- Associated Press - Thursday, December 15, 2016

PIERRE, S.D. (AP) - The fight against growing methamphetamine use and mounting drug arrests in South Dakota should include a new interstate drug trafficking task force, law changes to allow authorities to wiretap cellphones and a range of other efforts, a state workgroup recommended Thursday.

The group formed by Gov. Dennis Daugaard also recommended boosting incentives for offenders to complete treatment and coordinating meth-prevention programs. The proposals arrive against the backdrop of “unprecedented stress” on South Dakota’s criminal justice system because of methamphetamine use, according to the group’s report.

It said that between fiscal years 2014 and 2015, drug arrests grew 20 percent, while meth-related arrests jumped 40 percent. Officials also found that drug crimes accounted for 41 percent of prison admissions in fiscal year 2016, up from 35 percent the previous year.

“The policy recommendations within the report represent the state’s next steps to fight the meth epidemic,” Daugaard said in a statement. Officials must concentrate on stopping meth from entering the state, keeping people from using it and helping those who are addicted become sober, he said.

The governor is taking the recommendations under consideration and will address the issue in his State of the State address next month, spokeswoman Kelsey Pritchard said in an email.

Under the recommendations, offenders who undergo a court-ordered clinical assessment and complete the requirements imposed within a year would have a one-time opportunity to drop a possession or ingestion charge from a felony to a misdemeanor.

The group also suggested that people on probation or parole be subjected to mandatory incarceration for positive drug tests. Officials proposed adding crimes including public corruption, possession of a firearm by a felon, assault by a prisoner in a county jail and promoting the prostitution of a minor to a list of crimes that don’t receive the presumption of probation at sentencing.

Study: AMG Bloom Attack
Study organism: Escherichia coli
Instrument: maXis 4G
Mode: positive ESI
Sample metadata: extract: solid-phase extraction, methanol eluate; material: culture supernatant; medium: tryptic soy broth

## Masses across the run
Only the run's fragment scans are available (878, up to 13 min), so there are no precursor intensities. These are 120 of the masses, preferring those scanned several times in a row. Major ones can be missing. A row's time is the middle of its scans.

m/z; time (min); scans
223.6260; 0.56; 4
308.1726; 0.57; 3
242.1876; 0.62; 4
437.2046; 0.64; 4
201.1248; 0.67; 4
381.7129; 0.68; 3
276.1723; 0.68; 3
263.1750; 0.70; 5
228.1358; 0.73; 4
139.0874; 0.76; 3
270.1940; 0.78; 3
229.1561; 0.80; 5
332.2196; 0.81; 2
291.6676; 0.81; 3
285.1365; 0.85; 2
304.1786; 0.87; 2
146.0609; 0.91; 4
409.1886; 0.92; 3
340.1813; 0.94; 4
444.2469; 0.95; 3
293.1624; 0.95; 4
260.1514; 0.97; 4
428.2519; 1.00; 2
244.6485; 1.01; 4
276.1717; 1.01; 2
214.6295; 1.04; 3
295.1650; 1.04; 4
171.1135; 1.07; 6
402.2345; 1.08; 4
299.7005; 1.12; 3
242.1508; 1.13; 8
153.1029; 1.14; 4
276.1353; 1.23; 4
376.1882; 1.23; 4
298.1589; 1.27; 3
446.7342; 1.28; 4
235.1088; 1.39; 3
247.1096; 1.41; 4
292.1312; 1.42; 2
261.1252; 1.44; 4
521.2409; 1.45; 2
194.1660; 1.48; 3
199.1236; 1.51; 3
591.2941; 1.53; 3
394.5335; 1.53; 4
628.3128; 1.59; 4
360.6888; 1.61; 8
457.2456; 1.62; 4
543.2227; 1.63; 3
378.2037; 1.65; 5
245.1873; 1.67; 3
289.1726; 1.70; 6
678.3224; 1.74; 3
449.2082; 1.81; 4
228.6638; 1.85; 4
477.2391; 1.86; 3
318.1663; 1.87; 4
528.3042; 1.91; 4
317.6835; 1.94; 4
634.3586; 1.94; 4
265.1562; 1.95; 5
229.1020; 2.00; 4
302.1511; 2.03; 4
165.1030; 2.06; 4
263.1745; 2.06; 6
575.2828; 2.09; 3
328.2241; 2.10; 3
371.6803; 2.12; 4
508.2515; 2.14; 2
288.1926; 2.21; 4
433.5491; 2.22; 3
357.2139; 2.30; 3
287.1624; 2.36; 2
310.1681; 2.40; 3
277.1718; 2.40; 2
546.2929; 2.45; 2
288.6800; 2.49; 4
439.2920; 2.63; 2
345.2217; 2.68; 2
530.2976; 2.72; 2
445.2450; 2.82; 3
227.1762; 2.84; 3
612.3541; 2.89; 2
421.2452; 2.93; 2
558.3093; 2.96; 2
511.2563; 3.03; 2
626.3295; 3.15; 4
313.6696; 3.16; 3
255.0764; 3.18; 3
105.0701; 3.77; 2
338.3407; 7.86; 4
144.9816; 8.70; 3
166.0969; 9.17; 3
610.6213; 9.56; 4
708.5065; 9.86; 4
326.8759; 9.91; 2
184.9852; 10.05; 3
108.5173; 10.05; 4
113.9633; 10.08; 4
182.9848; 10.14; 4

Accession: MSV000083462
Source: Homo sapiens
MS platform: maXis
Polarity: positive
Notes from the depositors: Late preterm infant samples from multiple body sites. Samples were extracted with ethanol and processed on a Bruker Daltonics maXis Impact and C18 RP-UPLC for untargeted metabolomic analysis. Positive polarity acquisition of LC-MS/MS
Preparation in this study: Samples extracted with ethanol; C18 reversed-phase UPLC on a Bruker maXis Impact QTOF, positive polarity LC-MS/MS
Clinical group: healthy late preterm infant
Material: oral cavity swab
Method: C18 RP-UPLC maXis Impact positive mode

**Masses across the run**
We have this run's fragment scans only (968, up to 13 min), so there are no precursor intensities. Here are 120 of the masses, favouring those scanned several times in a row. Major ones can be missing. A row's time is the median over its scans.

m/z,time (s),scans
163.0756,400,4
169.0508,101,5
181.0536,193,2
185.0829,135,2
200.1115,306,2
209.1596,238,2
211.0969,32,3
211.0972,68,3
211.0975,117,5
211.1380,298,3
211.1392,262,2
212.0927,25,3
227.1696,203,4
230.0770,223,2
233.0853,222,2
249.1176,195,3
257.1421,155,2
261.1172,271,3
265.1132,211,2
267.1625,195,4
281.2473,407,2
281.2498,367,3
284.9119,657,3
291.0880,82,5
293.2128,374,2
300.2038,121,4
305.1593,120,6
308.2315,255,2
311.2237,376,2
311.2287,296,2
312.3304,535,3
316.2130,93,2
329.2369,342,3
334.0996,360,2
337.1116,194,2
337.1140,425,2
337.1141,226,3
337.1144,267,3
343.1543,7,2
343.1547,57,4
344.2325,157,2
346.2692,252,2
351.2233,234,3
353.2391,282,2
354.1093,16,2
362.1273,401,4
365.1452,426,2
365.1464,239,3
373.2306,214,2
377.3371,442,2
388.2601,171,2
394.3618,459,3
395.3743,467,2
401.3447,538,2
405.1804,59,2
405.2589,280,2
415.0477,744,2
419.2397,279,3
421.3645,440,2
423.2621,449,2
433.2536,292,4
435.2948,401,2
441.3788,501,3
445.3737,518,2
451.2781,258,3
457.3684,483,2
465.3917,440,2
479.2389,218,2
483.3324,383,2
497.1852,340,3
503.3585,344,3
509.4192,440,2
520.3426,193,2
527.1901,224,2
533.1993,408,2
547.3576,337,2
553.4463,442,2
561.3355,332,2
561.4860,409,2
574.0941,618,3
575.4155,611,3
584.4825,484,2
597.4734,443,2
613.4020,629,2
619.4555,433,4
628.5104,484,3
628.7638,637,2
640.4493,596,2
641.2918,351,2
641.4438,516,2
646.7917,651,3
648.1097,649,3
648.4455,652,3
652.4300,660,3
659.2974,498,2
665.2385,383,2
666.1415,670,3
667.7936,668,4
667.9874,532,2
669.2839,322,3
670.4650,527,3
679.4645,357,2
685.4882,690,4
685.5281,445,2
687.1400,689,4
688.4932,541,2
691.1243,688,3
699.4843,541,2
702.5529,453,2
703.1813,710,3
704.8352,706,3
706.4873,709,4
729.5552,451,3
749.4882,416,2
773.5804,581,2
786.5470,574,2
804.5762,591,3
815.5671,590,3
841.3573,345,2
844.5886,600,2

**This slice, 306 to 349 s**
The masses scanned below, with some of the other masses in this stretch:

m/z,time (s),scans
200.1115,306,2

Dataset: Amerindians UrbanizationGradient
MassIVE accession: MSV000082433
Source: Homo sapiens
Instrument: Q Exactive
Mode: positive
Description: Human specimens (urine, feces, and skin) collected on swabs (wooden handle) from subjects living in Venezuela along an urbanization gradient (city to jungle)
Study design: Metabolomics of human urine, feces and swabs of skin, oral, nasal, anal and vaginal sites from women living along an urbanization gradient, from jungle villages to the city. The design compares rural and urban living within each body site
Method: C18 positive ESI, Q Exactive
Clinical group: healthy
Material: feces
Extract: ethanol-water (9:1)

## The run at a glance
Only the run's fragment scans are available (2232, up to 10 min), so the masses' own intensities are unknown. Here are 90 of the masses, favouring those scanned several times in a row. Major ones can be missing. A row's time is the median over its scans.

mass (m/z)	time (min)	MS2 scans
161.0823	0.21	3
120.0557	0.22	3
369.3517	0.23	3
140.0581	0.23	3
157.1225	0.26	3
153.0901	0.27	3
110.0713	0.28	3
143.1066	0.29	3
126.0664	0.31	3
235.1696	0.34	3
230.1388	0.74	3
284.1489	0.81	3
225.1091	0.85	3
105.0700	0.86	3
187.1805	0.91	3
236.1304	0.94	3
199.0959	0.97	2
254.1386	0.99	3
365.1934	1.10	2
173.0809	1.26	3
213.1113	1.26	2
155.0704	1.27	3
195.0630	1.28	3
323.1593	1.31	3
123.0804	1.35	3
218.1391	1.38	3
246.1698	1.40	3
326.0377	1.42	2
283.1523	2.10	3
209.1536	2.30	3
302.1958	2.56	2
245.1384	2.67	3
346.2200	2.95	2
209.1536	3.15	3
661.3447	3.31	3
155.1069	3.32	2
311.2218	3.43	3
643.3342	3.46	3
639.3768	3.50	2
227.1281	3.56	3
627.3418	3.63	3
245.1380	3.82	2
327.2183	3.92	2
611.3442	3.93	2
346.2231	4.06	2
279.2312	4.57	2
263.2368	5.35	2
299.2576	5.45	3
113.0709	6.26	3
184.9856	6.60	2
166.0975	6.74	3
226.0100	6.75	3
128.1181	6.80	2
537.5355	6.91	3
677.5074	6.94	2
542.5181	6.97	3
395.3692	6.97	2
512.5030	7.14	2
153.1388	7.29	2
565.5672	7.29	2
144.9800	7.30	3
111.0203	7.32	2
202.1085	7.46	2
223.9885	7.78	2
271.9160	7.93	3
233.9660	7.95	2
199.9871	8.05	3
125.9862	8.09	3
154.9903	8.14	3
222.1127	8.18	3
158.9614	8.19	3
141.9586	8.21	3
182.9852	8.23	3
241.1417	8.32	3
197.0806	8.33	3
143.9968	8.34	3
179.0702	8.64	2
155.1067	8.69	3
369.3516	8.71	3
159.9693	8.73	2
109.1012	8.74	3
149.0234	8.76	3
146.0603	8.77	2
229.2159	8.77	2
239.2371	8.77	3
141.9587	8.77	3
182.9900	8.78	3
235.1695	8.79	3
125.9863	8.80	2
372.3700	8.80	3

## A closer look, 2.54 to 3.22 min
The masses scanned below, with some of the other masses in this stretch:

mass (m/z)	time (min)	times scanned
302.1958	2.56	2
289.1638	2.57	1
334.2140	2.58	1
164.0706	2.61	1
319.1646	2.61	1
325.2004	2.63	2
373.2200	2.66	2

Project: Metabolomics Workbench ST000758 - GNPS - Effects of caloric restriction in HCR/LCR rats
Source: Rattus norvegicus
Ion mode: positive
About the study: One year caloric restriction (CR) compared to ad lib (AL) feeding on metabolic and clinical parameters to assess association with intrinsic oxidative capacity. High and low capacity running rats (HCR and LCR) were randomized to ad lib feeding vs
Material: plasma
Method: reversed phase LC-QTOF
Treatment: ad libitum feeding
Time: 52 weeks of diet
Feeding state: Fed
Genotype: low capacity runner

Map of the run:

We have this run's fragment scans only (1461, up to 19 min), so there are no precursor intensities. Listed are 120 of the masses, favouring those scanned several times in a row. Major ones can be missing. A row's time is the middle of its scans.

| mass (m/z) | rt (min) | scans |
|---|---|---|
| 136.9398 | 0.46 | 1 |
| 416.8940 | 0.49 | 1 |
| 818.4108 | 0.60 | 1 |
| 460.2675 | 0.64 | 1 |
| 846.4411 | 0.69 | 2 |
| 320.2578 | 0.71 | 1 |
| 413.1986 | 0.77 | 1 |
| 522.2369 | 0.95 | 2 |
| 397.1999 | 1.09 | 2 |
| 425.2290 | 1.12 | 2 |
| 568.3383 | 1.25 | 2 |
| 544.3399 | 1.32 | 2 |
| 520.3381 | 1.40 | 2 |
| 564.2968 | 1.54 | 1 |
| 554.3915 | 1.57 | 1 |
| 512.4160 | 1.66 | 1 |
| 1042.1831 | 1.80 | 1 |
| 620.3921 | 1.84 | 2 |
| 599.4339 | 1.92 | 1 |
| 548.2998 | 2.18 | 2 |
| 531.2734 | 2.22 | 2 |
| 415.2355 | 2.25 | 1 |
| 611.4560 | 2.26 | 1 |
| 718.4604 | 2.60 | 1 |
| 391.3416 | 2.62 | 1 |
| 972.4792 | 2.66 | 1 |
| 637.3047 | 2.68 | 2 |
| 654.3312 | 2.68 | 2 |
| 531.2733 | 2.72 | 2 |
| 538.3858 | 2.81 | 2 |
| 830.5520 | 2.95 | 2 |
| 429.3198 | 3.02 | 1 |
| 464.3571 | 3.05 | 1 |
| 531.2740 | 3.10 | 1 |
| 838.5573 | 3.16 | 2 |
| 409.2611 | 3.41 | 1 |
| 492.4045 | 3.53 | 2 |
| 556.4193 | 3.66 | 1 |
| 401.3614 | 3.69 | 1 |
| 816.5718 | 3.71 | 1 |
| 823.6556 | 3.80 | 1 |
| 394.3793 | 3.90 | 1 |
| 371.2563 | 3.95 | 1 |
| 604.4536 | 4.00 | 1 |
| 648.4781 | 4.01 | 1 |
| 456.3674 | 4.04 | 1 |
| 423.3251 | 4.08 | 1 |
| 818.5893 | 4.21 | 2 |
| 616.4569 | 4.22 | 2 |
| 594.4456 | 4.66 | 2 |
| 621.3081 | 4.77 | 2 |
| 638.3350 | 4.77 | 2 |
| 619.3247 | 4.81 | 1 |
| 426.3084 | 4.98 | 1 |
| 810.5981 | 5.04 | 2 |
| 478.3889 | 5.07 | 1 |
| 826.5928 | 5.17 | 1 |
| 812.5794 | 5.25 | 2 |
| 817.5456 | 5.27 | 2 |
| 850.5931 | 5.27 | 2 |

The report suggests revising probation and parole laws so that authorities can focus on high-risk offenders. Under the proposal, officials would end supervision and discharge well-behaved offenders if they have been under supervision for at least a year; have finished required treatment programs; and are under supervision for a presumed probation crime, among other requirements.

Hughes County Sheriff Mike Leidholt, a member of the task force, said he hopes the recommendations would spur a reduction in meth use, which he called “a huge problem.”

In Minnehaha County, authorities saw a nearly 70 percent increase in robberies during the first six months of this year. Sheriff Mike Milstead attributed the jump largely to meth users and traffickers. Milstead, who wasn’t on the task force, pushed back against reducing penalties for drug offenders, saying that people who are addicted to meth and other drugs can be dangerous.

The group’s report said that as interstate trafficking replaces home production of meth, law enforcement needs to be able to gather the intelligence necessary to combat criminal organizations of increasing complexity. That means changing state law to allow authorities to wiretap cellphones - not just landlines, according to the recommendations.

“I, quite frankly, don’t know any drug dealers that are sitting at home on their rotary phone,” said Milstead, who noted that wiretaps are extremely rare.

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